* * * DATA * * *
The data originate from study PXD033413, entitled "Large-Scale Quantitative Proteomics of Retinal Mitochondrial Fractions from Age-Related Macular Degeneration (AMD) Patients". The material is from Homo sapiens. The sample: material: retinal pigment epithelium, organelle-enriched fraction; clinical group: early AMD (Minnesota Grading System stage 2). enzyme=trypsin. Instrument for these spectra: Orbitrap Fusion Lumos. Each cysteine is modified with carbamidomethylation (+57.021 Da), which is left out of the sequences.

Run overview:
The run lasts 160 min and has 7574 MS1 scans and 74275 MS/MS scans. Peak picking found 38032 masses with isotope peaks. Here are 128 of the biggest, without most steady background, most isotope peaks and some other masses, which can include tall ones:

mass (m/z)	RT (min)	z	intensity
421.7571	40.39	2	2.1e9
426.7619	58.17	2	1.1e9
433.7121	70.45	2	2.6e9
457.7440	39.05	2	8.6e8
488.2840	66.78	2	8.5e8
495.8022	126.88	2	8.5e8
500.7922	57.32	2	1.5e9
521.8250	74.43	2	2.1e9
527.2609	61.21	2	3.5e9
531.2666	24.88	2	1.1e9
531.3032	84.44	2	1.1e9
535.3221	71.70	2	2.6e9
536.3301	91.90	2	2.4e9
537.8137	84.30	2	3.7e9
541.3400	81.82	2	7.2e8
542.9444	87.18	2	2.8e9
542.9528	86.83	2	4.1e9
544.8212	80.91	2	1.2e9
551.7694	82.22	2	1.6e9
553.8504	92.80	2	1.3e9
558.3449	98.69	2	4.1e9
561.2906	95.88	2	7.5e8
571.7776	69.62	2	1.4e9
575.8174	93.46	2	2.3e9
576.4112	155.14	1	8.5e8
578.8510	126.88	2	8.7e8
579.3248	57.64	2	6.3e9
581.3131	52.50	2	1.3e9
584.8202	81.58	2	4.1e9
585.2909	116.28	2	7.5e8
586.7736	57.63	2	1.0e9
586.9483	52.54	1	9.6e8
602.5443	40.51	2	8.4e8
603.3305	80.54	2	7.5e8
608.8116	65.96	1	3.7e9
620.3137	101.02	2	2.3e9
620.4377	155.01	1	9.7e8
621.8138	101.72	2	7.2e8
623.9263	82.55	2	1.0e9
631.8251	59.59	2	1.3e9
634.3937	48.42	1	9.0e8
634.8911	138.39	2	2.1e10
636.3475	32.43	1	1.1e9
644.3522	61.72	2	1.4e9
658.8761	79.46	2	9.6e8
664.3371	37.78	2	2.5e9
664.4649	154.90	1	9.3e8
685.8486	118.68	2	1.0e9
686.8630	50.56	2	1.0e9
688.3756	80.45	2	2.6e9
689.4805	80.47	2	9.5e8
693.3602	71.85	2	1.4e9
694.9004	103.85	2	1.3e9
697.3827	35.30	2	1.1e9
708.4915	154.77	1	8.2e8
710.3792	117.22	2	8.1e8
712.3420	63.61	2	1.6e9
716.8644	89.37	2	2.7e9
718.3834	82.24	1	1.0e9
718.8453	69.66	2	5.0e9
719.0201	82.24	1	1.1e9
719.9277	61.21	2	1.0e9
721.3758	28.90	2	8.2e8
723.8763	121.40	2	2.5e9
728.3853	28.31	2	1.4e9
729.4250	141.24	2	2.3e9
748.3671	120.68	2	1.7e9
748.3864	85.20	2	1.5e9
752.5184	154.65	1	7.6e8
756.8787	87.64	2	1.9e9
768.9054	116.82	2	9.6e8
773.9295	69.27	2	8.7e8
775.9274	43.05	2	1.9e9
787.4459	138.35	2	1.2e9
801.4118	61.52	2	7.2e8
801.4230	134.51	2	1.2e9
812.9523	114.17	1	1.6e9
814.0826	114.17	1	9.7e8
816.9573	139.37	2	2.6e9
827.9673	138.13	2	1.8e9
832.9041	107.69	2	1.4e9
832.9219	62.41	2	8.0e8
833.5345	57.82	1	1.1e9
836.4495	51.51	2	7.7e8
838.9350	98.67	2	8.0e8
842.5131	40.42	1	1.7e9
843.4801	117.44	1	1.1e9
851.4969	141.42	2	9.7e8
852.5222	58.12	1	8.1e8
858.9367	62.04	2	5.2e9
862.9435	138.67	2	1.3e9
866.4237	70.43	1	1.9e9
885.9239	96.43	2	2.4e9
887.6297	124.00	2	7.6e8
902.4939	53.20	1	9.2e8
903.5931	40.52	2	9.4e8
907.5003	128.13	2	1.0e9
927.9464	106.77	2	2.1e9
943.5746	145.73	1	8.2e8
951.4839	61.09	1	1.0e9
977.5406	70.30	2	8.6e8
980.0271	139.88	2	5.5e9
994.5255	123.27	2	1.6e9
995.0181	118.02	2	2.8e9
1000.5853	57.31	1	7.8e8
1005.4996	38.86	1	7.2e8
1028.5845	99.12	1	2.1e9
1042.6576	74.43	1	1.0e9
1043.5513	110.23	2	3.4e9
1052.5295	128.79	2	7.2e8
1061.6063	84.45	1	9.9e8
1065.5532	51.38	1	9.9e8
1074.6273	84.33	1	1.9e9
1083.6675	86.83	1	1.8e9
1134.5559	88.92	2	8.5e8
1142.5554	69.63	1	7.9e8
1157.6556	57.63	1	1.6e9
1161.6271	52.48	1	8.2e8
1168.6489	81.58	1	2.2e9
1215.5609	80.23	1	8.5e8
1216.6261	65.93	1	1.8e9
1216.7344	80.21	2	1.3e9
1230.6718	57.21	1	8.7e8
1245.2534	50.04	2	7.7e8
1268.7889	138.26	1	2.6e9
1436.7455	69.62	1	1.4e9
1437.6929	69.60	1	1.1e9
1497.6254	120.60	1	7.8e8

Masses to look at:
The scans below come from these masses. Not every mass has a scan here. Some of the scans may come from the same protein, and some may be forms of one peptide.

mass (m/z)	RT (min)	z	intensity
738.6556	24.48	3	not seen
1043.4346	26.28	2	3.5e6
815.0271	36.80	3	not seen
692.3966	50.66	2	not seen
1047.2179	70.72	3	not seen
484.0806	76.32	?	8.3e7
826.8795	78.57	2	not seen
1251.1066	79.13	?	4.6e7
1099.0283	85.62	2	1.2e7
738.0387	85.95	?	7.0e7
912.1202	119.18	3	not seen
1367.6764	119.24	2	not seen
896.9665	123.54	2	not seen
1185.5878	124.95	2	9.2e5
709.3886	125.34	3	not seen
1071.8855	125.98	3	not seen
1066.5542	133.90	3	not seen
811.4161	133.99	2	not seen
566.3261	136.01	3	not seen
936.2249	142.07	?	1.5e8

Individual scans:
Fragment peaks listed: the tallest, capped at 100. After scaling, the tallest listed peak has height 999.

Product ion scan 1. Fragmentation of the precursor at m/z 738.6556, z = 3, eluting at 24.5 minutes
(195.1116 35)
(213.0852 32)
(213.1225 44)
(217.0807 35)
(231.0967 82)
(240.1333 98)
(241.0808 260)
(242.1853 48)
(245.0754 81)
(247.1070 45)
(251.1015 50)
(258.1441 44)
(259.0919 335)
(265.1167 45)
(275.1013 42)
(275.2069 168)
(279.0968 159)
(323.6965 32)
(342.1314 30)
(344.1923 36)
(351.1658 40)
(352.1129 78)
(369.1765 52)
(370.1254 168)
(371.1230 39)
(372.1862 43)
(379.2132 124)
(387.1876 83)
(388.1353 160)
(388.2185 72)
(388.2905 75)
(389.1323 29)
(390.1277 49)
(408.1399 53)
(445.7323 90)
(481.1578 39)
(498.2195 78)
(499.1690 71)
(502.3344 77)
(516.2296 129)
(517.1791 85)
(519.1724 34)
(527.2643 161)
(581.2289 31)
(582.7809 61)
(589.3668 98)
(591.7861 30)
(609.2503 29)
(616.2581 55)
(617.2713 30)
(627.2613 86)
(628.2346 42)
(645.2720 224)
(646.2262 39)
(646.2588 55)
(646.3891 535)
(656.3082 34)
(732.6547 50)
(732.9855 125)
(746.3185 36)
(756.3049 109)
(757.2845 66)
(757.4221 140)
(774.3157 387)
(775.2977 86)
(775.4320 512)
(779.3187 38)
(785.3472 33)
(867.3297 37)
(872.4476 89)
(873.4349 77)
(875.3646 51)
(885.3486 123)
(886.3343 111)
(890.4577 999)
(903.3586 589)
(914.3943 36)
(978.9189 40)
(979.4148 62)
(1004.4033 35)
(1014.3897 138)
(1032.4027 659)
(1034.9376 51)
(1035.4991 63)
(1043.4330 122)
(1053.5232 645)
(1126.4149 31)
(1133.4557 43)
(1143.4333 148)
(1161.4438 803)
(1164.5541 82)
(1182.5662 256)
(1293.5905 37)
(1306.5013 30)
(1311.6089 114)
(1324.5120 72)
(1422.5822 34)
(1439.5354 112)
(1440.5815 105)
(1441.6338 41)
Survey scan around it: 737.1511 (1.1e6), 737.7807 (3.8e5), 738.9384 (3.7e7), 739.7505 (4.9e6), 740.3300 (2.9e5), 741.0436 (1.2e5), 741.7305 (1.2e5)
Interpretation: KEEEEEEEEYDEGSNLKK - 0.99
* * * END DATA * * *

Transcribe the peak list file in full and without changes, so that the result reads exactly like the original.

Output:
The data originate from study PXD033413, entitled "Large-Scale Quantitative Proteomics of Retinal Mitochondrial Fractions from Age-Related Macular Degeneration (AMD) Patients". The material is from Homo sapiens. The sample: material: retinal pigment epithelium, organelle-enriched fraction; clinical group: early AMD (Minnesota Grading System stage 2). enzyme=trypsin. Instrument for these spectra: Orbitrap Fusion Lumos. Each cysteine is modified with carbamidomethylation (+57.021 Da), which is left out of the sequences.

Run overview:
The run lasts 160 min and has 7574 MS1 scans and 74275 MS/MS scans. Peak picking found 38032 masses with isotope peaks. Here are 128 of the biggest, without most steady background, most isotope peaks and some other masses, which can include tall ones:

mass (m/z)	RT (min)	z	intensity
421.7571	40.39	2	2.1e9
426.7619	58.17	2	1.1e9
433.7121	70.45	2	2.6e9
457.7440	39.05	2	8.6e8
488.2840	66.78	2	8.5e8
495.8022	126.88	2	8.5e8
500.7922	57.32	2	1.5e9
521.8250	74.43	2	2.1e9
527.2609	61.21	2	3.5e9
531.2666	24.88	2	1.1e9
531.3032	84.44	2	1.1e9
535.3221	71.70	2	2.6e9
536.3301	91.90	2	2.4e9
537.8137	84.30	2	3.7e9
541.3400	81.82	2	7.2e8
542.9444	87.18	2	2.8e9
542.9528	86.83	2	4.1e9
544.8212	80.91	2	1.2e9
551.7694	82.22	2	1.6e9
553.8504	92.80	2	1.3e9
558.3449	98.69	2	4.1e9
561.2906	95.88	2	7.5e8
571.7776	69.62	2	1.4e9
575.8174	93.46	2	2.3e9
576.4112	155.14	1	8.5e8
578.8510	126.88	2	8.7e8
579.3248	57.64	2	6.3e9
581.3131	52.50	2	1.3e9
584.8202	81.58	2	4.1e9
585.2909	116.28	2	7.5e8
586.7736	57.63	2	1.0e9
586.9483	52.54	1	9.6e8
602.5443	40.51	2	8.4e8
603.3305	80.54	2	7.5e8
608.8116	65.96	1	3.7e9
620.3137	101.02	2	2.3e9
620.4377	155.01	1	9.7e8
621.8138	101.72	2	7.2e8
623.9263	82.55	2	1.0e9
631.8251	59.59	2	1.3e9
634.3937	48.42	1	9.0e8
634.8911	138.39	2	2.1e10
636.3475	32.43	1	1.1e9
644.3522	61.72	2	1.4e9
658.8761	79.46	2	9.6e8
664.3371	37.78	2	2.5e9
664.4649	154.90	1	9.3e8
685.8486	118.68	2	1.0e9
686.8630	50.56	2	1.0e9
688.3756	80.45	2	2.6e9
689.4805	80.47	2	9.5e8
693.3602	71.85	2	1.4e9
694.9004	103.85	2	1.3e9
697.3827	35.30	2	1.1e9
708.4915	154.77	1	8.2e8
710.3792	117.22	2	8.1e8
712.3420	63.61	2	1.6e9
716.8644	89.37	2	2.7e9
718.3834	82.24	1	1.0e9
718.8453	69.66	2	5.0e9
719.0201	82.24	1	1.1e9
719.9277	61.21	2	1.0e9
721.3758	28.90	2	8.2e8
723.8763	121.40	2	2.5e9
728.3853	28.31	2	1.4e9
729.4250	141.24	2	2.3e9
748.3671	120.68	2	1.7e9
748.3864	85.20	2	1.5e9
752.5184	154.65	1	7.6e8
756.8787	87.64	2	1.9e9
768.9054	116.82	2	9.6e8
773.9295	69.27	2	8.7e8
775.9274	43.05	2	1.9e9
787.4459	138.35	2	1.2e9
801.4118	61.52	2	7.2e8
801.4230	134.51	2	1.2e9
812.9523	114.17	1	1.6e9
814.0826	114.17	1	9.7e8
816.9573	139.37	2	2.6e9
827.9673	138.13	2	1.8e9
832.9041	107.69	2	1.4e9
832.9219	62.41	2	8.0e8
833.5345	57.82	1	1.1e9
836.4495	51.51	2	7.7e8
838.9350	98.67	2	8.0e8
842.5131	40.42	1	1.7e9
843.4801	117.44	1	1.1e9
851.4969	141.42	2	9.7e8
852.5222	58.12	1	8.1e8
858.9367	62.04	2	5.2e9
862.9435	138.67	2	1.3e9
866.4237	70.43	1	1.9e9
885.9239	96.43	2	2.4e9
887.6297	124.00	2	7.6e8
902.4939	53.20	1	9.2e8
903.5931	40.52	2	9.4e8
907.5003	128.13	2	1.0e9
927.9464	106.77	2	2.1e9
943.5746	145.73	1	8.2e8
951.4839	61.09	1	1.0e9
977.5406	70.30	2	8.6e8
980.0271	139.88	2	5.5e9
994.5255	123.27	2	1.6e9
995.0181	118.02	2	2.8e9
1000.5853	57.31	1	7.8e8
1005.4996	38.86	1	7.2e8
1028.5845	99.12	1	2.1e9
1042.6576	74.43	1	1.0e9
1043.5513	110.23	2	3.4e9
1052.5295	128.79	2	7.2e8
1061.6063	84.45	1	9.9e8
1065.5532	51.38	1	9.9e8
1074.6273	84.33	1	1.9e9
1083.6675	86.83	1	1.8e9
1134.5559	88.92	2	8.5e8
1142.5554	69.63	1	7.9e8
1157.6556	57.63	1	1.6e9
1161.6271	52.48	1	8.2e8
1168.6489	81.58	1	2.2e9
1215.5609	80.23	1	8.5e8
1216.6261	65.93	1	1.8e9
1216.7344	80.21	2	1.3e9
1230.6718	57.21	1	8.7e8
1245.2534	50.04	2	7.7e8
1268.7889	138.26	1	2.6e9
1436.7455	69.62	1	1.4e9
1437.6929	69.60	1	1.1e9
1497.6254	120.60	1	7.8e8

Masses to look at:
The scans below come from these masses. Not every mass has a scan here. Some of the scans may come from the same protein, and some may be forms of one peptide.

mass (m/z)	RT (min)	z	intensity
738.6556	24.48	3	not seen
1043.4346	26.28	2	3.5e6
815.0271	36.80	3	not seen
692.3966	50.66	2	not seen
1047.2179	70.72	3	not seen
484.0806	76.32	?	8.3e7
826.8795	78.57	2	not seen
1251.1066	79.13	?	4.6e7
1099.0283	85.62	2	1.2e7
738.0387	85.95	?	7.0e7
912.1202	119.18	3	not seen
1367.6764	119.24	2	not seen
896.9665	123.54	2	not seen
1185.5878	124.95	2	9.2e5
709.3886	125.34	3	not seen
1071.8855	125.98	3	not seen
1066.5542	133.90	3	not seen
811.4161	133.99	2	not seen
566.3261	136.01	3	not seen
936.2249	142.07	?	1.5e8

Individual scans:
Fragment peaks listed: the tallest, capped at 100. After scaling, the tallest listed peak has height 999.

Product ion scan 1. Fragmentation of the precursor at m/z 738.6556, z = 3, eluting at 24.5 minutes
(195.1116 35)
(213.0852 32)
(213.1225 44)
(217.0807 35)
(231.0967 82)
(240.1333 98)
(241.0808 260)
(242.1853 48)
(245.0754 81)
(247.1070 45)
(251.1015 50)
(258.1441 44)
(259.0919 335)
(265.1167 45)
(275.1013 42)
(275.2069 168)
(279.0968 159)
(323.6965 32)
(342.1314 30)
(344.1923 36)
(351.1658 40)
(352.1129 78)
(369.1765 52)
(370.1254 168)
(371.1230 39)
(372.1862 43)
(379.2132 124)
(387.1876 83)
(388.1353 160)
(388.2185 72)
(388.2905 75)
(389.1323 29)
(390.1277 49)
(408.1399 53)
(445.7323 90)
(481.1578 39)
(498.2195 78)
(499.1690 71)
(502.3344 77)
(516.2296 129)
(517.1791 85)
(519.1724 34)
(527.2643 161)
(581.2289 31)
(582.7809 61)
(589.3668 98)
(591.7861 30)
(609.2503 29)
(616.2581 55)
(617.2713 30)
(627.2613 86)
(628.2346 42)
(645.2720 224)
(646.2262 39)
(646.2588 55)
(646.3891 535)
(656.3082 34)
(732.6547 50)
(732.9855 125)
(746.3185 36)
(756.3049 109)
(757.2845 66)
(757.4221 140)
(774.3157 387)
(775.2977 86)
(775.4320 512)
(779.3187 38)
(785.3472 33)
(867.3297 37)
(872.4476 89)
(873.4349 77)
(875.3646 51)
(885.3486 123)
(886.3343 111)
(890.4577 999)
(903.3586 589)
(914.3943 36)
(978.9189 40)
(979.4148 62)
(1004.4033 35)
(1014.3897 138)
(1032.4027 659)
(1034.9376 51)
(1035.4991 63)
(1043.4330 122)
(1053.5232 645)
(1126.4149 31)
(1133.4557 43)
(1143.4333 148)
(1161.4438 803)
(1164.5541 82)
(1182.5662 256)
(1293.5905 37)
(1306.5013 30)
(1311.6089 114)
(1324.5120 72)
(1422.5822 34)
(1439.5354 112)
(1440.5815 105)
(1441.6338 41)
Survey scan around it: 737.1511 (1.1e6), 737.7807 (3.8e5), 738.9384 (3.7e7), 739.7505 (4.9e6), 740.3300 (2.9e5), 741.0436 (1.2e5), 741.7305 (1.2e5)
Interpretation: KEEEEEEEEYDEGSNLKK - 0.99